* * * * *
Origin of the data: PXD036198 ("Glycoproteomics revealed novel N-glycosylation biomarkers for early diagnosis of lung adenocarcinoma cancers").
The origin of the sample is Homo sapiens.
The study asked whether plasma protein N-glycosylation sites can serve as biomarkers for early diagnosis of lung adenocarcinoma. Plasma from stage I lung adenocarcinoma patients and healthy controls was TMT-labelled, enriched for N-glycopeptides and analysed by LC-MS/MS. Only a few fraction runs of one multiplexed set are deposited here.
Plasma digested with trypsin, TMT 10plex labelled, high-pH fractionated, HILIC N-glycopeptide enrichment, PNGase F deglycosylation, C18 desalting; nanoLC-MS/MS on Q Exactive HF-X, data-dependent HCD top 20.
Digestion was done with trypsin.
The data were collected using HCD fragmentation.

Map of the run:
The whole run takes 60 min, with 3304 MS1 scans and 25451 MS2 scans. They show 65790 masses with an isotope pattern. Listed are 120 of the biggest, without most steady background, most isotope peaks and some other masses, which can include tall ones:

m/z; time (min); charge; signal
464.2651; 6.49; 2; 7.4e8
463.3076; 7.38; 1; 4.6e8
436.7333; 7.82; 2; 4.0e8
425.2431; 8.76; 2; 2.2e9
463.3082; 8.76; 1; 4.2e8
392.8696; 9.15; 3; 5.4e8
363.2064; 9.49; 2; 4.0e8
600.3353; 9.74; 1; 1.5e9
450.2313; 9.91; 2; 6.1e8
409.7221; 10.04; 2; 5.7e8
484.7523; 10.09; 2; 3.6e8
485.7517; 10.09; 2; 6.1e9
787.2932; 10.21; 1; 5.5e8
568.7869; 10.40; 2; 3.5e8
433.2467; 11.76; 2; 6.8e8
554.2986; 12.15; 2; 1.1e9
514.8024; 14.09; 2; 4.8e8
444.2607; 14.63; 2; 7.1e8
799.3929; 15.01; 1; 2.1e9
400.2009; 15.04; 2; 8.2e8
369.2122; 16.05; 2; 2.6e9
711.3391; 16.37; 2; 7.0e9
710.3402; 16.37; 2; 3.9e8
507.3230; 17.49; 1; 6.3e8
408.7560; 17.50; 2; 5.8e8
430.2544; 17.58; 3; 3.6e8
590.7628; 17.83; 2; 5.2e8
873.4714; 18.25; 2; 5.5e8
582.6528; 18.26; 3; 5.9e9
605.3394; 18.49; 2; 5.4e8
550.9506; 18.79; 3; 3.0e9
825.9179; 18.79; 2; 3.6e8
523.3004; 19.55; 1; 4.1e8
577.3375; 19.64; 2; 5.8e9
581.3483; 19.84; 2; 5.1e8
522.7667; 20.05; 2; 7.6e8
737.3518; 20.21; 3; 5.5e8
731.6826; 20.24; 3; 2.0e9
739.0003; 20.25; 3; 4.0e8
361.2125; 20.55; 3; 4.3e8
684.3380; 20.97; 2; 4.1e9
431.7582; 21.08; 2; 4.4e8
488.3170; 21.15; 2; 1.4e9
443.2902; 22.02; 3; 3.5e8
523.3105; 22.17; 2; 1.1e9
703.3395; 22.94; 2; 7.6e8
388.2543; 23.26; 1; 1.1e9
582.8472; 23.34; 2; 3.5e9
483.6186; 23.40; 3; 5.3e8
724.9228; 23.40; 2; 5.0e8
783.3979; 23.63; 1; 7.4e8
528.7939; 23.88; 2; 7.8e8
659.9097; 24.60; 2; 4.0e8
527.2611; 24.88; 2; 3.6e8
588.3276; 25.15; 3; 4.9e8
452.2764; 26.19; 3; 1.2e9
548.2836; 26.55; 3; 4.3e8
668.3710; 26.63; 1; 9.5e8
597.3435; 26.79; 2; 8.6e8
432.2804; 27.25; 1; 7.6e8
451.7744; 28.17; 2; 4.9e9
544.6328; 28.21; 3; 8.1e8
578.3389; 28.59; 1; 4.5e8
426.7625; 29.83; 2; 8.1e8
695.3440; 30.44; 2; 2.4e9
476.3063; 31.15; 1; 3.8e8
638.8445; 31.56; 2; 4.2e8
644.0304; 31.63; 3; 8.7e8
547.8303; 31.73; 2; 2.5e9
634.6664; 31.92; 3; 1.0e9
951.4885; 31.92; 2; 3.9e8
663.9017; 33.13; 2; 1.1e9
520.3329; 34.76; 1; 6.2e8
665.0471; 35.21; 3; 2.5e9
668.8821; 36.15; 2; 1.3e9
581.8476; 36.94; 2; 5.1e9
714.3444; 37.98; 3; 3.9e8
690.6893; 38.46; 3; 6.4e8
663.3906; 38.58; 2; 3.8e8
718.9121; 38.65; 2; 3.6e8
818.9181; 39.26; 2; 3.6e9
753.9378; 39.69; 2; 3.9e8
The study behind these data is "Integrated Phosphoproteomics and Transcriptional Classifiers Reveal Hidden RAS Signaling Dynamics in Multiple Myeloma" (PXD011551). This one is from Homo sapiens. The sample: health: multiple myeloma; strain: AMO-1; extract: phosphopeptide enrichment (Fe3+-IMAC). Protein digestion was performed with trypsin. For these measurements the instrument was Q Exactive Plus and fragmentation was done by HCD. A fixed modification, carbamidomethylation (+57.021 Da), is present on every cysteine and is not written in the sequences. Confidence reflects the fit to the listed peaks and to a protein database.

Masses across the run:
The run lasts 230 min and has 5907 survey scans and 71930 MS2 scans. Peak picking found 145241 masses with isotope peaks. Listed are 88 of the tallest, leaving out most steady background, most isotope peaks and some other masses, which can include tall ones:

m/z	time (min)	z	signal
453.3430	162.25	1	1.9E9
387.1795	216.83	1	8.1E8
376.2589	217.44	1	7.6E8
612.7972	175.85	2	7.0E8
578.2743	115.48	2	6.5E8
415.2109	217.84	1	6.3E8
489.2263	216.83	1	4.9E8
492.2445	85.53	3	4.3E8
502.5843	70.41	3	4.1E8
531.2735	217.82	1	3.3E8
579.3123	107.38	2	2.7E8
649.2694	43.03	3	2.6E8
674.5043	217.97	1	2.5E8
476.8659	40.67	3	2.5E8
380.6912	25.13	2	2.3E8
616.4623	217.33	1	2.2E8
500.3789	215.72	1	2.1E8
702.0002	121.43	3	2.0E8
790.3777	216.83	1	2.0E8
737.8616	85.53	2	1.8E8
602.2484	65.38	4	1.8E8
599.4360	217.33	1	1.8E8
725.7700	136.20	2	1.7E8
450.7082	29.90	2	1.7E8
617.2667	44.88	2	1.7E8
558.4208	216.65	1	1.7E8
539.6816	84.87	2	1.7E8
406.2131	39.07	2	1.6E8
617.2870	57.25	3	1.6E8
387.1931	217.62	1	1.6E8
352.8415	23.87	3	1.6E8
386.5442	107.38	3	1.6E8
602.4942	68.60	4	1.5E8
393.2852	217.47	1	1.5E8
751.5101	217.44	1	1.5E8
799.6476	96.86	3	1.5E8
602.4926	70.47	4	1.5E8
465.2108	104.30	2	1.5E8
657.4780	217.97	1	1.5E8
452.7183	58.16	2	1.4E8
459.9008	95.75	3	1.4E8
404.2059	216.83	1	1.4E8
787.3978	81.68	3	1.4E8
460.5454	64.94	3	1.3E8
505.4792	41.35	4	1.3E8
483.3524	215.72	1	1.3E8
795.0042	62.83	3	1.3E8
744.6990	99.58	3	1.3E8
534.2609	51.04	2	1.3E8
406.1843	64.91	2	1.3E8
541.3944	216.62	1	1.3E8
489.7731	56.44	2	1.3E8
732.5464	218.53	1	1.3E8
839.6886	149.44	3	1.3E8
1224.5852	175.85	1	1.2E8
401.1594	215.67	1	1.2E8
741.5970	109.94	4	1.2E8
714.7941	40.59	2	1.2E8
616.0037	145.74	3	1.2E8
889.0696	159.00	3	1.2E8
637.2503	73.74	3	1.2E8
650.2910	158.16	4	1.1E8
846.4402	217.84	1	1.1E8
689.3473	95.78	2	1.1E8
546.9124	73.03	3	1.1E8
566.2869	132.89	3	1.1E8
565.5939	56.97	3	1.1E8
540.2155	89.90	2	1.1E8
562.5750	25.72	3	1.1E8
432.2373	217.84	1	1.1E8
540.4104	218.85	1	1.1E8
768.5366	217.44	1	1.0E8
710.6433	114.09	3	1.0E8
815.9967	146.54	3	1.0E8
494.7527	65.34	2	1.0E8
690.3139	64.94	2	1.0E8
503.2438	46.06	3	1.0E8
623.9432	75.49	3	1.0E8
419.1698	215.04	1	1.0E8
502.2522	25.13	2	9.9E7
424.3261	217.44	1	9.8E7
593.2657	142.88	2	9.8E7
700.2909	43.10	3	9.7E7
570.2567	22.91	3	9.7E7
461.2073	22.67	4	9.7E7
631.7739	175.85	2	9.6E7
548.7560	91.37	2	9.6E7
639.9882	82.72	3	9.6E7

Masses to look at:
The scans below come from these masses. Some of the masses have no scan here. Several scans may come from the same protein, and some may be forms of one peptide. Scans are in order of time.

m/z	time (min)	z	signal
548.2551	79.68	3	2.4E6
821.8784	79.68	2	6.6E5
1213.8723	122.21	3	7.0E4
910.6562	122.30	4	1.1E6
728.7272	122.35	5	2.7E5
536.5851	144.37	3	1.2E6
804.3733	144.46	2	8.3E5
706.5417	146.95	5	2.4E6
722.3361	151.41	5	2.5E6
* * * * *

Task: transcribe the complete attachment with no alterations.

Origin of the data: PXD036198 ("Glycoproteomics revealed novel N-glycosylation biomarkers for early diagnosis of lung adenocarcinoma cancers").
The origin of the sample is Homo sapiens.
The study asked whether plasma protein N-glycosylation sites can serve as biomarkers for early diagnosis of lung adenocarcinoma. Plasma from stage I lung adenocarcinoma patients and healthy controls was TMT-labelled, enriched for N-glycopeptides and analysed by LC-MS/MS. Only a few fraction runs of one multiplexed set are deposited here.
Plasma digested with trypsin, TMT 10plex labelled, high-pH fractionated, HILIC N-glycopeptide enrichment, PNGase F deglycosylation, C18 desalting; nanoLC-MS/MS on Q Exactive HF-X, data-dependent HCD top 20.
Digestion was done with trypsin.
The data were collected using HCD fragmentation.

Map of the run:
The whole run takes 60 min, with 3304 MS1 scans and 25451 MS2 scans. They show 65790 masses with an isotope pattern. Listed are 120 of the biggest, without most steady background, most isotope peaks and some other masses, which can include tall ones:

m/z; time (min); charge; signal
464.2651; 6.49; 2; 7.4e8
463.3076; 7.38; 1; 4.6e8
436.7333; 7.82; 2; 4.0e8
425.2431; 8.76; 2; 2.2e9
463.3082; 8.76; 1; 4.2e8
392.8696; 9.15; 3; 5.4e8
363.2064; 9.49; 2; 4.0e8
600.3353; 9.74; 1; 1.5e9
450.2313; 9.91; 2; 6.1e8
409.7221; 10.04; 2; 5.7e8
484.7523; 10.09; 2; 3.6e8
485.7517; 10.09; 2; 6.1e9
787.2932; 10.21; 1; 5.5e8
568.7869; 10.40; 2; 3.5e8
433.2467; 11.76; 2; 6.8e8
554.2986; 12.15; 2; 1.1e9
514.8024; 14.09; 2; 4.8e8
444.2607; 14.63; 2; 7.1e8
799.3929; 15.01; 1; 2.1e9
400.2009; 15.04; 2; 8.2e8
369.2122; 16.05; 2; 2.6e9
711.3391; 16.37; 2; 7.0e9
710.3402; 16.37; 2; 3.9e8
507.3230; 17.49; 1; 6.3e8
408.7560; 17.50; 2; 5.8e8
430.2544; 17.58; 3; 3.6e8
590.7628; 17.83; 2; 5.2e8
873.4714; 18.25; 2; 5.5e8
582.6528; 18.26; 3; 5.9e9
605.3394; 18.49; 2; 5.4e8
550.9506; 18.79; 3; 3.0e9
825.9179; 18.79; 2; 3.6e8
523.3004; 19.55; 1; 4.1e8
577.3375; 19.64; 2; 5.8e9
581.3483; 19.84; 2; 5.1e8
522.7667; 20.05; 2; 7.6e8
737.3518; 20.21; 3; 5.5e8
731.6826; 20.24; 3; 2.0e9
739.0003; 20.25; 3; 4.0e8
361.2125; 20.55; 3; 4.3e8
684.3380; 20.97; 2; 4.1e9
431.7582; 21.08; 2; 4.4e8
488.3170; 21.15; 2; 1.4e9
443.2902; 22.02; 3; 3.5e8
523.3105; 22.17; 2; 1.1e9
703.3395; 22.94; 2; 7.6e8
388.2543; 23.26; 1; 1.1e9
582.8472; 23.34; 2; 3.5e9
483.6186; 23.40; 3; 5.3e8
724.9228; 23.40; 2; 5.0e8
783.3979; 23.63; 1; 7.4e8
528.7939; 23.88; 2; 7.8e8
659.9097; 24.60; 2; 4.0e8
527.2611; 24.88; 2; 3.6e8
588.3276; 25.15; 3; 4.9e8
452.2764; 26.19; 3; 1.2e9
548.2836; 26.55; 3; 4.3e8
668.3710; 26.63; 1; 9.5e8
597.3435; 26.79; 2; 8.6e8
432.2804; 27.25; 1; 7.6e8
451.7744; 28.17; 2; 4.9e9
544.6328; 28.21; 3; 8.1e8
578.3389; 28.59; 1; 4.5e8
426.7625; 29.83; 2; 8.1e8
695.3440; 30.44; 2; 2.4e9
476.3063; 31.15; 1; 3.8e8
638.8445; 31.56; 2; 4.2e8
644.0304; 31.63; 3; 8.7e8
547.8303; 31.73; 2; 2.5e9
634.6664; 31.92; 3; 1.0e9
951.4885; 31.92; 2; 3.9e8
663.9017; 33.13; 2; 1.1e9
520.3329; 34.76; 1; 6.2e8
665.0471; 35.21; 3; 2.5e9
668.8821; 36.15; 2; 1.3e9
581.8476; 36.94; 2; 5.1e9
714.3444; 37.98; 3; 3.9e8
690.6893; 38.46; 3; 6.4e8
663.3906; 38.58; 2; 3.8e8
718.9121; 38.65; 2; 3.6e8
818.9181; 39.26; 2; 3.6e9
753.9378; 39.69; 2; 3.9e8
The study behind these data is "Integrated Phosphoproteomics and Transcriptional Classifiers Reveal Hidden RAS Signaling Dynamics in Multiple Myeloma" (PXD011551). This one is from Homo sapiens. The sample: health: multiple myeloma; strain: AMO-1; extract: phosphopeptide enrichment (Fe3+-IMAC). Protein digestion was performed with trypsin. For these measurements the instrument was Q Exactive Plus and fragmentation was done by HCD. A fixed modification, carbamidomethylation (+57.021 Da), is present on every cysteine and is not written in the sequences. Confidence reflects the fit to the listed peaks and to a protein database.

Masses across the run:
The run lasts 230 min and has 5907 survey scans and 71930 MS2 scans. Peak picking found 145241 masses with isotope peaks. Listed are 88 of the tallest, leaving out most steady background, most isotope peaks and some other masses, which can include tall ones:

m/z	time (min)	z	signal
453.3430	162.25	1	1.9E9
387.1795	216.83	1	8.1E8
376.2589	217.44	1	7.6E8
612.7972	175.85	2	7.0E8
578.2743	115.48	2	6.5E8
415.2109	217.84	1	6.3E8
489.2263	216.83	1	4.9E8
492.2445	85.53	3	4.3E8
502.5843	70.41	3	4.1E8
531.2735	217.82	1	3.3E8
579.3123	107.38	2	2.7E8
649.2694	43.03	3	2.6E8
674.5043	217.97	1	2.5E8
476.8659	40.67	3	2.5E8
380.6912	25.13	2	2.3E8
616.4623	217.33	1	2.2E8
500.3789	215.72	1	2.1E8
702.0002	121.43	3	2.0E8
790.3777	216.83	1	2.0E8
737.8616	85.53	2	1.8E8
602.2484	65.38	4	1.8E8
599.4360	217.33	1	1.8E8
725.7700	136.20	2	1.7E8
450.7082	29.90	2	1.7E8
617.2667	44.88	2	1.7E8
558.4208	216.65	1	1.7E8
539.6816	84.87	2	1.7E8
406.2131	39.07	2	1.6E8
617.2870	57.25	3	1.6E8
387.1931	217.62	1	1.6E8
352.8415	23.87	3	1.6E8
386.5442	107.38	3	1.6E8
602.4942	68.60	4	1.5E8
393.2852	217.47	1	1.5E8
751.5101	217.44	1	1.5E8
799.6476	96.86	3	1.5E8
602.4926	70.47	4	1.5E8
465.2108	104.30	2	1.5E8
657.4780	217.97	1	1.5E8
452.7183	58.16	2	1.4E8
459.9008	95.75	3	1.4E8
404.2059	216.83	1	1.4E8
787.3978	81.68	3	1.4E8
460.5454	64.94	3	1.3E8
505.4792	41.35	4	1.3E8
483.3524	215.72	1	1.3E8
795.0042	62.83	3	1.3E8
744.6990	99.58	3	1.3E8
534.2609	51.04	2	1.3E8
406.1843	64.91	2	1.3E8
541.3944	216.62	1	1.3E8
489.7731	56.44	2	1.3E8
732.5464	218.53	1	1.3E8
839.6886	149.44	3	1.3E8
1224.5852	175.85	1	1.2E8
401.1594	215.67	1	1.2E8
741.5970	109.94	4	1.2E8
714.7941	40.59	2	1.2E8
616.0037	145.74	3	1.2E8
889.0696	159.00	3	1.2E8
637.2503	73.74	3	1.2E8
650.2910	158.16	4	1.1E8
846.4402	217.84	1	1.1E8
689.3473	95.78	2	1.1E8
546.9124	73.03	3	1.1E8
566.2869	132.89	3	1.1E8
565.5939	56.97	3	1.1E8
540.2155	89.90	2	1.1E8
562.5750	25.72	3	1.1E8
432.2373	217.84	1	1.1E8
540.4104	218.85	1	1.1E8
768.5366	217.44	1	1.0E8
710.6433	114.09	3	1.0E8
815.9967	146.54	3	1.0E8
494.7527	65.34	2	1.0E8
690.3139	64.94	2	1.0E8
503.2438	46.06	3	1.0E8
623.9432	75.49	3	1.0E8
419.1698	215.04	1	1.0E8
502.2522	25.13	2	9.9E7
424.3261	217.44	1	9.8E7
593.2657	142.88	2	9.8E7
700.2909	43.10	3	9.7E7
570.2567	22.91	3	9.7E7
461.2073	22.67	4	9.7E7
631.7739	175.85	2	9.6E7
548.7560	91.37	2	9.6E7
639.9882	82.72	3	9.6E7

Masses to look at:
The scans below come from these masses. Some of the masses have no scan here. Several scans may come from the same protein, and some may be forms of one peptide. Scans are in order of time.

m/z	time (min)	z	signal
548.2551	79.68	3	2.4E6
821.8784	79.68	2	6.6E5
1213.8723	122.21	3	7.0E4
910.6562	122.30	4	1.1E6
728.7272	122.35	5	2.7E5
536.5851	144.37	3	1.2E6
804.3733	144.46	2	8.3E5
706.5417	146.95	5	2.4E6
722.3361	151.41	5	2.5E6